|1/9||Div. II||Federal League|
By JOHN BASSETTI
Just a few weeks ago, Boardman running back Devin Campbell had a mind-boggling, jaw-dropping, eye-popping performance against Uniontown Lake.
Just a few months ago, Campbell had a lawn-cutting, weed-whacking summer to make money to pay for his car and insurance.
Either way, he was mowing down something in his path.
Against Lake on Sept. 16, the 6-0, 195 running back had 203 yards on 13 carries and he caught two passes for 18 yards as the Spartans won, 35-14, to even their record at 2-2.
On Sept. 23, Campbell ran for three touchdowns and scored another on a reception as Boardman mashed Perry, 40-2, for its third straight win.
Campbell, who has 718 yards rushing and 234 receiving so far, also plays cornerback on defense.
But, in his own words, there’s no comparison.
“I consider myself better on offense,” said Campbell. Then he added: “If Devin Campbell on offense went up against Devin Campbell on defense, he’d beat himself every time.”
After losing to Benedictine and Mooney, Boardman got in gear against Hoban, Lake and Perry.
“Benedictine was a wake-up call for us,” said Campbell. “We came out strong, then gave up big plays on special teams that cost us the game. Against Mooney we also came out strong and played 31⁄2 great quarters, then they had two late drives that ended in scores.”
From 0-2 to 3-2.
What do the last three games say about the Spartans?
“Maybe we realized that we weren’t as good as we thought we were,” Campbell said. “Now that we’re starting to get our confidence from knowing that we can do the things that we’re taught to do, we just have to listen to our coaches.”
The turnovers chart on the wall outside of coach Mark D’Eramo’s office at the entrance to the Spartans locker room, in part, tells the tale of wins and losses through the first four games: 0 and minus-1 in the Spartans’ losses and plus-2 and plus-3 when the Spartans won their first two games.
Campbell simplified it: “The more turnovers you get, you usually win the game.”
Originally from Youngstown, Devin played one year for the Little Disciples pee-wee team, then moved to Boardman in the fourth grade and played for the Little Spartans from his 5th-grade year through age 12. He went to Glenwood Middle, then to Boardman Center for 8th grade. On the high school’s freshman team, Campbell played running back and cornerback, then he started as a slot receiver as a sophomore. He played RB and some CB and kick returner as a junior and he’s doing the same this season.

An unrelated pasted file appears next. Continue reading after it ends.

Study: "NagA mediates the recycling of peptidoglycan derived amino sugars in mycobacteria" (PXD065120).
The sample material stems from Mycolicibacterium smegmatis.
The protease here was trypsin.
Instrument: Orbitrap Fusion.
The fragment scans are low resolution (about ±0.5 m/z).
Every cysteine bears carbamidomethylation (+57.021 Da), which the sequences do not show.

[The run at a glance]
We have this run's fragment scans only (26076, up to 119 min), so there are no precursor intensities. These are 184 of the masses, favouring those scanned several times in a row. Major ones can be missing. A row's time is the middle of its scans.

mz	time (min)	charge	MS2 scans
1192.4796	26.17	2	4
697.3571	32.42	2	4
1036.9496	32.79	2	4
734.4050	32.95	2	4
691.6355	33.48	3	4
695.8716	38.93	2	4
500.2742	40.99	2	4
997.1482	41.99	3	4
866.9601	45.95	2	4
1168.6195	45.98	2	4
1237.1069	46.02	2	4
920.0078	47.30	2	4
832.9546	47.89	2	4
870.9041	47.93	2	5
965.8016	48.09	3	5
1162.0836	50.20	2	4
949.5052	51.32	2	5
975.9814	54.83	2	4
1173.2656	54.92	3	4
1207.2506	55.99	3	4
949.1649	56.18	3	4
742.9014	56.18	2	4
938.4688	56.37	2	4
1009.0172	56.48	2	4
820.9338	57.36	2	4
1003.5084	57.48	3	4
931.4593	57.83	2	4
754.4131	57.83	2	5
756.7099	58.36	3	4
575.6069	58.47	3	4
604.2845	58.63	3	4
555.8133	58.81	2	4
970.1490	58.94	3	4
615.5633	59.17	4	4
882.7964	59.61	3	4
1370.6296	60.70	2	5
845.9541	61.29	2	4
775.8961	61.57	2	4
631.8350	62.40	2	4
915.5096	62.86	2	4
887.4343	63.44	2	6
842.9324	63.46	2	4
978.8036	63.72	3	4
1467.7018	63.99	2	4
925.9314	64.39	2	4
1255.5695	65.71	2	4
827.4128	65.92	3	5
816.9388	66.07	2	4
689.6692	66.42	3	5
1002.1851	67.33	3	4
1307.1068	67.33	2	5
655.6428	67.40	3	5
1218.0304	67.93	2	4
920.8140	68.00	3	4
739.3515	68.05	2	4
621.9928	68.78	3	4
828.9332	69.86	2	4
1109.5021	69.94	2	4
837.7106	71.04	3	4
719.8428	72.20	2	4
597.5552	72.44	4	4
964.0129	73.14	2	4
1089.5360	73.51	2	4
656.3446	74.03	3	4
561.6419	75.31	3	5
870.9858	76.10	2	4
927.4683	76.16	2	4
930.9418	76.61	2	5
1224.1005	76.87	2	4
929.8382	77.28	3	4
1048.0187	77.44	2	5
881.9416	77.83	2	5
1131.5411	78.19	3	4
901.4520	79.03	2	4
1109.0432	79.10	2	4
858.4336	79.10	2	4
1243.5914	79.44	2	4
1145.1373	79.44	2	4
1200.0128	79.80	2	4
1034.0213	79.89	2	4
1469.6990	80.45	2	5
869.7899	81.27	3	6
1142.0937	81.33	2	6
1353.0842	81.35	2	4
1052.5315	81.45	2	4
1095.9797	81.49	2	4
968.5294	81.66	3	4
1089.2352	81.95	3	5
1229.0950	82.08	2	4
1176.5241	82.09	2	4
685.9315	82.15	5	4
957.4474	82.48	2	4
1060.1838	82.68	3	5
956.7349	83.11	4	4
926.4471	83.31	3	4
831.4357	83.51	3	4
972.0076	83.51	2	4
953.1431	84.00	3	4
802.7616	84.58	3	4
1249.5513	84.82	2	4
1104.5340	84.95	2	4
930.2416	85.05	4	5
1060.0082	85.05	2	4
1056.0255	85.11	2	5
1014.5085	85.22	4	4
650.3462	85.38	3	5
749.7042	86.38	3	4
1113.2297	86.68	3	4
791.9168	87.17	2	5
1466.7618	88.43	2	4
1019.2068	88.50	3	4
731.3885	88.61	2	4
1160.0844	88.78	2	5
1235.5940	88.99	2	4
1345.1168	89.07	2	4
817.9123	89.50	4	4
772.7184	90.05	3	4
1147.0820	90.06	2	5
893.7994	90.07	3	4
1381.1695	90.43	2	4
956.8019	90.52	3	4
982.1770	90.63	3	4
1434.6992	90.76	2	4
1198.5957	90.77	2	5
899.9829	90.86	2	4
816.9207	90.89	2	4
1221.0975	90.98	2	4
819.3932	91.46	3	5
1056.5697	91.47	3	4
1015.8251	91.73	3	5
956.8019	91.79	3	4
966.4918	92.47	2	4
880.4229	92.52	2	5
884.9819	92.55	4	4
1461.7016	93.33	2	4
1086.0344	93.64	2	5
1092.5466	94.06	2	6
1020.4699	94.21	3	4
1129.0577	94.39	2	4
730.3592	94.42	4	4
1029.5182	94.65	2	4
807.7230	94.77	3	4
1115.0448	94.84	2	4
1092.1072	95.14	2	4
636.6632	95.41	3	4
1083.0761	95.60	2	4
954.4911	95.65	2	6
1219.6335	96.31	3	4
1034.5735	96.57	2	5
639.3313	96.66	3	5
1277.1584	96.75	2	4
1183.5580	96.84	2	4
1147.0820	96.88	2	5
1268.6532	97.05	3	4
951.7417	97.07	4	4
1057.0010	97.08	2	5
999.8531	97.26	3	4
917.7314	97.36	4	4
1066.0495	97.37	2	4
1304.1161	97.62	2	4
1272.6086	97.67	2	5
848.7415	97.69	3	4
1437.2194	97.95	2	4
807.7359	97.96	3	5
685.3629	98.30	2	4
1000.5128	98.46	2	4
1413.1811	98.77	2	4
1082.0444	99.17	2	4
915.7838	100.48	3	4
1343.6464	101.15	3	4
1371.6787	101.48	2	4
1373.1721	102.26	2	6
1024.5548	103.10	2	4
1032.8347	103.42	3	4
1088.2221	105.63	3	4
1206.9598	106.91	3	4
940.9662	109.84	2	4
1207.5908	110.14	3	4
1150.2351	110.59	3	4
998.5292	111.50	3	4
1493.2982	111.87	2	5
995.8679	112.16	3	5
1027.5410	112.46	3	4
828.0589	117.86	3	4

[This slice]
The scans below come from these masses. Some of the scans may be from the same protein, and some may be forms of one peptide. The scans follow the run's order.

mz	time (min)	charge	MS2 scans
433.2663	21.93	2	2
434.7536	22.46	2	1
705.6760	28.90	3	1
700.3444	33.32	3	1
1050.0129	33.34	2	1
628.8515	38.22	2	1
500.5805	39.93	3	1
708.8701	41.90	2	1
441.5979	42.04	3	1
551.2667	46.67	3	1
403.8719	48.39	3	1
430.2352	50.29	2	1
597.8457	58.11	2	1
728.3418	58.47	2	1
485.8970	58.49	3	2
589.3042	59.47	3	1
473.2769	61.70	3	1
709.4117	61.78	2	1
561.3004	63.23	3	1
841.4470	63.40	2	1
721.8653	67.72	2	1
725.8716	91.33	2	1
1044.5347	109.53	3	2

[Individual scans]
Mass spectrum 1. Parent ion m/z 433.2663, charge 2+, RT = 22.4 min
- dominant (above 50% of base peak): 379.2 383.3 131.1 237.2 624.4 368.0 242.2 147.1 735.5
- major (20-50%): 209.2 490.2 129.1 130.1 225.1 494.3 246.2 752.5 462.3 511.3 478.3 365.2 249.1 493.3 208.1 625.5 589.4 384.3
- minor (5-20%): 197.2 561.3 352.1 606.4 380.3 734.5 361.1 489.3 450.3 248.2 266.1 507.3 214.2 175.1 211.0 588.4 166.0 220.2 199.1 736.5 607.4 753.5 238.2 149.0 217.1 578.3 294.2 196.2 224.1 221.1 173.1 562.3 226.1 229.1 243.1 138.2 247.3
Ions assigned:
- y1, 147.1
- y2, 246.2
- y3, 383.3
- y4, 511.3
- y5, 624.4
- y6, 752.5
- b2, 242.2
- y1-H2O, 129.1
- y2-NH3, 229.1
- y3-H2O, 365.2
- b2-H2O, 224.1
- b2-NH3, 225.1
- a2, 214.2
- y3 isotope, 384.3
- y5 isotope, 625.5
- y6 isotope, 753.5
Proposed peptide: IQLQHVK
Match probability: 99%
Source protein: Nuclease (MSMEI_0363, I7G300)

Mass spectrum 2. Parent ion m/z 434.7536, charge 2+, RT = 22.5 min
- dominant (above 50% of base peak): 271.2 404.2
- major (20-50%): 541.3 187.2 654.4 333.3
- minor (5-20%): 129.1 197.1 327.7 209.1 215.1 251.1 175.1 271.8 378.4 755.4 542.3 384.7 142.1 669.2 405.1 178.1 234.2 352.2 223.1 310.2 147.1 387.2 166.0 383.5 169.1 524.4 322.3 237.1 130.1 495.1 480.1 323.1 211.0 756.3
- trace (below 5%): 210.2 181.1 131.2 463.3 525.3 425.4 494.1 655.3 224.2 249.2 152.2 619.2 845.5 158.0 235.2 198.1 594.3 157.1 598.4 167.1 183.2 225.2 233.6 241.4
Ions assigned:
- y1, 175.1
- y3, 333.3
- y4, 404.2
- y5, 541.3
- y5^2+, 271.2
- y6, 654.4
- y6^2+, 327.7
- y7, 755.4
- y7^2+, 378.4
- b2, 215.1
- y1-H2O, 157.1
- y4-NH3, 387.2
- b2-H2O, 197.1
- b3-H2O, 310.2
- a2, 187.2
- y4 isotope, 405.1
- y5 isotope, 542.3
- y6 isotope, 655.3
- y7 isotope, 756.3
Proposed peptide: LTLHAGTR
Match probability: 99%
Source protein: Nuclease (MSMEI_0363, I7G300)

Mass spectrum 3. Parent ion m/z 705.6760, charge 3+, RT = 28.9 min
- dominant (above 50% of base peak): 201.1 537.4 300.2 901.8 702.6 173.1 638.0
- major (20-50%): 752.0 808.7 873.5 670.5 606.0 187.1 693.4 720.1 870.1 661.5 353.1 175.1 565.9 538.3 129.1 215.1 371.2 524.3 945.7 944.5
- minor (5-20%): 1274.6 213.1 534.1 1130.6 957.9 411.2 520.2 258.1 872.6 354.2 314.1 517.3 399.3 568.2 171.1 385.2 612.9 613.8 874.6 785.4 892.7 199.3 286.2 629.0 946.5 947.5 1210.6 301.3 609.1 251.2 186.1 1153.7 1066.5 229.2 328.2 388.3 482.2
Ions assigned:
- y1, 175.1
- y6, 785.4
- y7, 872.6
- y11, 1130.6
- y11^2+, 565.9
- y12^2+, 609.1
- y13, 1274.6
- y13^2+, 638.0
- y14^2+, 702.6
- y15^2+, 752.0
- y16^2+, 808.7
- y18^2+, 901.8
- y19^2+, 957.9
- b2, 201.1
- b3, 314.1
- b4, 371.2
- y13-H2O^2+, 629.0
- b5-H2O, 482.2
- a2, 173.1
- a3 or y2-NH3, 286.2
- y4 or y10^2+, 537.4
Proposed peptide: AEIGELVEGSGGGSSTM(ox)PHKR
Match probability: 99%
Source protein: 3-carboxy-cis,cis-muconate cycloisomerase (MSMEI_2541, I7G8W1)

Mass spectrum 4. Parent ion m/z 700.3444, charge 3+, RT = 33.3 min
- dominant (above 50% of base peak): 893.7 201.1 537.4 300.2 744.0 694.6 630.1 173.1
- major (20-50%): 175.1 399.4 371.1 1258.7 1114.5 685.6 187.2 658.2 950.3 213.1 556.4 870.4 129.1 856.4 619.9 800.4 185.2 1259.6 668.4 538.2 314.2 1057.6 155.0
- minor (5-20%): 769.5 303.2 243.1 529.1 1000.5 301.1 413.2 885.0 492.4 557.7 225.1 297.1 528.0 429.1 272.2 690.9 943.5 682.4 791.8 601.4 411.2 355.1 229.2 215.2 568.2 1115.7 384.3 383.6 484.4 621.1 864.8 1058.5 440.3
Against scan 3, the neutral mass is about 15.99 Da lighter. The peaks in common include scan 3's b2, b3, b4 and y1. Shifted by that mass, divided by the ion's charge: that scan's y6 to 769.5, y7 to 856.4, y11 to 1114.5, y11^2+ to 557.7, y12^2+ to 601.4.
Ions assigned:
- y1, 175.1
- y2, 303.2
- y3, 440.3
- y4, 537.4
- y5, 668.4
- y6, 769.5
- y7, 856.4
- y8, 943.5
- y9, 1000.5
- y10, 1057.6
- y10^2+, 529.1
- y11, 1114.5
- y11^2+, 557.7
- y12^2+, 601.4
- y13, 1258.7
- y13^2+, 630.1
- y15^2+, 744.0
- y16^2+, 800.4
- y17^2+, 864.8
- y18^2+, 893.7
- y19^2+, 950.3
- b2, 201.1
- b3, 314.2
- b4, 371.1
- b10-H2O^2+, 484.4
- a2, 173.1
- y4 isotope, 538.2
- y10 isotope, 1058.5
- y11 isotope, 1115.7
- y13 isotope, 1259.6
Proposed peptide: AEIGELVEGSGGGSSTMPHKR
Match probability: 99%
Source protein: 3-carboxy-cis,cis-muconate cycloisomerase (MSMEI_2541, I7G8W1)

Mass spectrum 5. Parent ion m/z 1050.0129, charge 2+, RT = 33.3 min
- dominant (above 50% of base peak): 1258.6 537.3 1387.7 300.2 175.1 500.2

His receiving yards from QB Ryan Pollifrone’s passes have been in the spread formation and not out of the backfield.
Campbell hasn’t lost any fumbles and he has one interception.
“I play corner and don’t get many opportunities because most teams usually try to run against us.”
Campbell was sixth at state indoors in the 60-meters and competed at national meets, but a torn hamstring shelved him for the outdoor season last spring.
Baseball, however, might be his sport of choice next spring.
As a running back, D’Eramo said that Campbell has another gear.
“Last year, my agility and vision weren’t that great, although my speed was,” Campbell said. “But this year I have all three: speed, vision, agility. If I see where I want to go, I can stop on a dime and go.”
Campbell’s memorable moments include a comeback win against Fitch in overtime as a sophomore and a kick return for a touchdown against Massillon Jackson as a junior.
“I wasn’t supposed to get the kick, but they ended up kicking to me and I ran away from everybody and ended up scoring,” he said.
“Against Fitch, we were down two scores, then scored twice in two minutes and took it into overtime and beat them.”
Devin said he’d like to go to playoffs one more time.
“I had a lot of fun my sophomore year and I want to do that again”.
The Spartans were beaten by St. Ignatius that season.
Campbell may follow one of two paths in the future.
“I’d like get into physical therapist, but I’ve also considered being a cop. I can use the abilities I have to help out. I’m good with people. I’m good at solving things and figuring things out between people.”